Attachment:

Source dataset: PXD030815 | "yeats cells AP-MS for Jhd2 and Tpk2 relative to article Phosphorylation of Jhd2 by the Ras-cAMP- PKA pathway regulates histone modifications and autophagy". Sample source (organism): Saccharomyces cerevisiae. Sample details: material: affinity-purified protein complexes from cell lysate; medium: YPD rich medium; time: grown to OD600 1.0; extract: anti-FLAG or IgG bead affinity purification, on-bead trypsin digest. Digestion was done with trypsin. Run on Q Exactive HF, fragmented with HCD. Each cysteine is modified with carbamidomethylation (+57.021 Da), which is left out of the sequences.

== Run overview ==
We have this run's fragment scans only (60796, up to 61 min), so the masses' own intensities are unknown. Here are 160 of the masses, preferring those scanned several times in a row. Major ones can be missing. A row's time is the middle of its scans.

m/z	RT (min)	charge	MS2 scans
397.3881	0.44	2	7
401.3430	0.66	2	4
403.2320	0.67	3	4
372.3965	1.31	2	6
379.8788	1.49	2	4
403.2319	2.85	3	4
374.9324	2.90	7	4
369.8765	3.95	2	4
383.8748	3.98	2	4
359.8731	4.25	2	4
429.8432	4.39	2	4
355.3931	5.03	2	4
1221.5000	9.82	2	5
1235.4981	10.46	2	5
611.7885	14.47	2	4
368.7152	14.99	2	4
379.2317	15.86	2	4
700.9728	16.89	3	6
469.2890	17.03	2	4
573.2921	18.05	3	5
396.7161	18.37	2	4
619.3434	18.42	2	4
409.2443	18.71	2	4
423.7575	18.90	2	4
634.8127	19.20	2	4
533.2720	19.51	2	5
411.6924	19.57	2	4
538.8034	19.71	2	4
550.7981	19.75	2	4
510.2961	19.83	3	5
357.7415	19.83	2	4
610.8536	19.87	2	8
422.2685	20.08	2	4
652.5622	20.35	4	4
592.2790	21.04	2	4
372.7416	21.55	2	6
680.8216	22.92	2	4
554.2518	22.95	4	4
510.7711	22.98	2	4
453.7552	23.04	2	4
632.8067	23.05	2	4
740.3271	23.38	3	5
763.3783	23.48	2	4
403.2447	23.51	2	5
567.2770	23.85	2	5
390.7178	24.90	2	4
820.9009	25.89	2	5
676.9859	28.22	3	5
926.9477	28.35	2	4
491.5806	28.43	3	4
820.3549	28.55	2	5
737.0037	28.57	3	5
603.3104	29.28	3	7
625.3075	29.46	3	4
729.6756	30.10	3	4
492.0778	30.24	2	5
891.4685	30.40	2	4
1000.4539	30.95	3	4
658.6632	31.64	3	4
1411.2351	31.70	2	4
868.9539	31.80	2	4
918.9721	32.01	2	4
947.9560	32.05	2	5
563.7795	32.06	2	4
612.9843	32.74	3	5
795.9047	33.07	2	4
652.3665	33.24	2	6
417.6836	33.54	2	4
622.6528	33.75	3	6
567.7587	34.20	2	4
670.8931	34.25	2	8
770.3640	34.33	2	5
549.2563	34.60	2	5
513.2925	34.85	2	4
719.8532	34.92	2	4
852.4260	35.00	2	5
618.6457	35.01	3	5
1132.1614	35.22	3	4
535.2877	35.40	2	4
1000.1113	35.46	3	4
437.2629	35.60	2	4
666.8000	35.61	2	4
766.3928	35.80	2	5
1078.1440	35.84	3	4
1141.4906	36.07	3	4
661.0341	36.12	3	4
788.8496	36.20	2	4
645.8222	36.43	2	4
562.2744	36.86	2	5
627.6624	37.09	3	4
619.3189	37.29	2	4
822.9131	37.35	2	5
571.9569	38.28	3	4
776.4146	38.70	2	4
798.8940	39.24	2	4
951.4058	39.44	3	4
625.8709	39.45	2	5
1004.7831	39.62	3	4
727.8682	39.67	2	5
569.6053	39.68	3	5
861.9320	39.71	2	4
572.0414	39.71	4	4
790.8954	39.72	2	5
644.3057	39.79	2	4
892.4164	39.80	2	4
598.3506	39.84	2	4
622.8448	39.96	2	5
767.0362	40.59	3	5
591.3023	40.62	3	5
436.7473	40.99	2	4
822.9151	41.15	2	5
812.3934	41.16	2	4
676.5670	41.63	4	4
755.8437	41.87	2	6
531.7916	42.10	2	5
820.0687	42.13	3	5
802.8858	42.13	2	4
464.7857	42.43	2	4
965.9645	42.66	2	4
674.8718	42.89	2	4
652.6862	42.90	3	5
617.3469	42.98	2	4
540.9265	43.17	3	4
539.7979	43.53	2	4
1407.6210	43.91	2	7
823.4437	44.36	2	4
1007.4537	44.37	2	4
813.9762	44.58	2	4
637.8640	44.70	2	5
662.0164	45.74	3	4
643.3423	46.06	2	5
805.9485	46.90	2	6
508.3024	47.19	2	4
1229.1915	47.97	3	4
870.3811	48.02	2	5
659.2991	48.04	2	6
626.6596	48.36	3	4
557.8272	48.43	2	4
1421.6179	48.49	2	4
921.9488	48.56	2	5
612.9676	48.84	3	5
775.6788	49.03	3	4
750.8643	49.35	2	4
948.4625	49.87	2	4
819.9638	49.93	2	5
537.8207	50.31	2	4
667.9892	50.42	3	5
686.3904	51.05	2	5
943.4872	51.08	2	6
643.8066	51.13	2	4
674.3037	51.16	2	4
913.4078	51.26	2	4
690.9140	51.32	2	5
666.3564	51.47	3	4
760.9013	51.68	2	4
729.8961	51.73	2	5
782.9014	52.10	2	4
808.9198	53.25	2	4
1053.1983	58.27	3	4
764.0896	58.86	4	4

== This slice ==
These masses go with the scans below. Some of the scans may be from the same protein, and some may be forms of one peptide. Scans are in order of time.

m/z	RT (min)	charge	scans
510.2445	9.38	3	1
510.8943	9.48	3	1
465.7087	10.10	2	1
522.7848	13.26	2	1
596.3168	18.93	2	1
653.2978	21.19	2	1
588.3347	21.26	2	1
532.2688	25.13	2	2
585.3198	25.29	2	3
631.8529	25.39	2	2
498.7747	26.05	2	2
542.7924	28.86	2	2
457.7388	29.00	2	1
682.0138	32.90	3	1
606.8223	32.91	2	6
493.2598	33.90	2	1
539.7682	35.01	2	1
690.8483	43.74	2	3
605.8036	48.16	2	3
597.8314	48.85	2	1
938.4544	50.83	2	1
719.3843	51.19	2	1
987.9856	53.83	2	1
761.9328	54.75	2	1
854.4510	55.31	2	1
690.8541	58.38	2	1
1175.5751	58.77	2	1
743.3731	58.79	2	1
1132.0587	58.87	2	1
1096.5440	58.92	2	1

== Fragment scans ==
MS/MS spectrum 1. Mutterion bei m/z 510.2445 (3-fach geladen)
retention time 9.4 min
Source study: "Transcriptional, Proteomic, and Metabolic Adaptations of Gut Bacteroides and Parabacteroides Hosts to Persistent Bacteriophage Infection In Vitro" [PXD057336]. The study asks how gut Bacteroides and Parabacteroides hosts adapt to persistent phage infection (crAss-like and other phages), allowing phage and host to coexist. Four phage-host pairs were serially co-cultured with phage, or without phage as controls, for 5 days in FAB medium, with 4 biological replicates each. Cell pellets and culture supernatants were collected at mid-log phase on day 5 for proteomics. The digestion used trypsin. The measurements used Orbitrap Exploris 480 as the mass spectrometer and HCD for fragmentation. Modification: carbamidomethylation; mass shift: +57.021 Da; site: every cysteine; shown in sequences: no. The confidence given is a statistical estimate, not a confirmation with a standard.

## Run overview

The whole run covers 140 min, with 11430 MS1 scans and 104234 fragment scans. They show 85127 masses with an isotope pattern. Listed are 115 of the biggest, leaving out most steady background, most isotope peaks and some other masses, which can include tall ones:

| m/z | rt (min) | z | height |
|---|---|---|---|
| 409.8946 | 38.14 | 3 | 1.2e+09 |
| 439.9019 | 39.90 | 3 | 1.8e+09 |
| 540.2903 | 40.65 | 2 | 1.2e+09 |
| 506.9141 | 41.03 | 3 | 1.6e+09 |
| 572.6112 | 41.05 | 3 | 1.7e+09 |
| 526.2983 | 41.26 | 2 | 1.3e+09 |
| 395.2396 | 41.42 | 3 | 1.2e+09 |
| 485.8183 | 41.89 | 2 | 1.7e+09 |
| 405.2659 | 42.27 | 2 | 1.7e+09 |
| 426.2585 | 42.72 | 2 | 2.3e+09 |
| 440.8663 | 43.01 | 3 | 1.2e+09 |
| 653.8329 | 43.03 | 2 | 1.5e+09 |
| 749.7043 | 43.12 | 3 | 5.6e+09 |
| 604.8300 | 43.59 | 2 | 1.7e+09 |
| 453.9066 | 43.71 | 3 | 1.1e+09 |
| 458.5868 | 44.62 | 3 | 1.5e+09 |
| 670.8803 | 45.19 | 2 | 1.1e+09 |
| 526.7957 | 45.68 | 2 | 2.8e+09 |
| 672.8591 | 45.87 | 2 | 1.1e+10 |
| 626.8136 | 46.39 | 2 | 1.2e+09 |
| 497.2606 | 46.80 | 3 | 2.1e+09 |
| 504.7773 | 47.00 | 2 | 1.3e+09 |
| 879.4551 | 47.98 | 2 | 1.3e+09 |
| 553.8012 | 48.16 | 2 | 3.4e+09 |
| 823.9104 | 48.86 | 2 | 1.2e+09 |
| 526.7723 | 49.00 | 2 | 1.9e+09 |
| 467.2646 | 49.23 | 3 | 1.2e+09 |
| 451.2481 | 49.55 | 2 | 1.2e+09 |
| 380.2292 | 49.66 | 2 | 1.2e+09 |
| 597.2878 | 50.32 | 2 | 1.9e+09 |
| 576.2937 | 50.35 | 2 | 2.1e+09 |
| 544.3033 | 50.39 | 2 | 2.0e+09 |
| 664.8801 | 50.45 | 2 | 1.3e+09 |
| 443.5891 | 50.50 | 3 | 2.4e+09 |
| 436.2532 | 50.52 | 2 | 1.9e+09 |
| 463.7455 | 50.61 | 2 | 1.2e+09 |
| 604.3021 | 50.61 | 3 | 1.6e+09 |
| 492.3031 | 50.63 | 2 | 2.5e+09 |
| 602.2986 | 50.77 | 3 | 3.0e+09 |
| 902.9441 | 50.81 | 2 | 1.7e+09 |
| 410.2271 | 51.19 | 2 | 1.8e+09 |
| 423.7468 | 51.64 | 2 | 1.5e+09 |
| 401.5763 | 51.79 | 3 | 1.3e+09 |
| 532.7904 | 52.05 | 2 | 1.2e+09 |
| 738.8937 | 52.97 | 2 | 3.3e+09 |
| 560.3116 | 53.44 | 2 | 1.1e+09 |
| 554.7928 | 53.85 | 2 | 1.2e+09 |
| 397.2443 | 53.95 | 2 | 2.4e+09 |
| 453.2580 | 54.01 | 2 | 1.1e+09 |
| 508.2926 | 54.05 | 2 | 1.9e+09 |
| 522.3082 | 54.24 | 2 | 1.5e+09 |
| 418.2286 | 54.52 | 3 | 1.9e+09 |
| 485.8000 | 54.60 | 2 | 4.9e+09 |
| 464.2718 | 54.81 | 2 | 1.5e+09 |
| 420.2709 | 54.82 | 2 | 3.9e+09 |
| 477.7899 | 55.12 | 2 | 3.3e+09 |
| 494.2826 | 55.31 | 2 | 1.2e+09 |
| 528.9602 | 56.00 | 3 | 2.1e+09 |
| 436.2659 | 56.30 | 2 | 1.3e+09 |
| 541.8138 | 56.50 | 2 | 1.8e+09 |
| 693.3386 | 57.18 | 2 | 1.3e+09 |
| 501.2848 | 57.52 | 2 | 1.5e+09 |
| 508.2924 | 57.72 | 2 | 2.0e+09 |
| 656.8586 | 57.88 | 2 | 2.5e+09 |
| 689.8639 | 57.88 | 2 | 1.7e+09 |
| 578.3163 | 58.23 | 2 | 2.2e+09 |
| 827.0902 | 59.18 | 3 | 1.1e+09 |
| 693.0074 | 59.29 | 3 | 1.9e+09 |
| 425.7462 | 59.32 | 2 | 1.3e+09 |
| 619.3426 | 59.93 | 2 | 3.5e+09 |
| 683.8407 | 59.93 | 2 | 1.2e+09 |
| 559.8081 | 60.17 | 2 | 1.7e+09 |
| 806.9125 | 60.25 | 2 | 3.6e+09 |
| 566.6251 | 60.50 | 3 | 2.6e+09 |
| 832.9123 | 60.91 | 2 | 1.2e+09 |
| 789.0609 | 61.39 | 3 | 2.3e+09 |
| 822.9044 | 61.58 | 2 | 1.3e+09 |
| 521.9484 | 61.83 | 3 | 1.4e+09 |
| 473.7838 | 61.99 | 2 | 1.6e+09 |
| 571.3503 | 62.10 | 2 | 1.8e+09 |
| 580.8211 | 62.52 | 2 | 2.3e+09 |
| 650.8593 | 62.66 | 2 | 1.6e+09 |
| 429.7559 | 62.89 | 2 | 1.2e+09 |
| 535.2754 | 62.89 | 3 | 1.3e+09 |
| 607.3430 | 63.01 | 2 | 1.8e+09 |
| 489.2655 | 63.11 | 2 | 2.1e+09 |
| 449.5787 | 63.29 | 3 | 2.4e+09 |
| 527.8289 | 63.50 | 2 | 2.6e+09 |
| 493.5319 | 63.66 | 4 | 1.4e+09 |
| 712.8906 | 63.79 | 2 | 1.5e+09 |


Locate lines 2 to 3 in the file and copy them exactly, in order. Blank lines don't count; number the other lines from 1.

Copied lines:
== Run overview ==
We have this run's fragment scans only (60796, up to 61 min), so the masses' own intensities are unknown. Here are 160 of the masses, preferring those scanned several times in a row. Major ones can be missing. A row's time is the middle of its scans.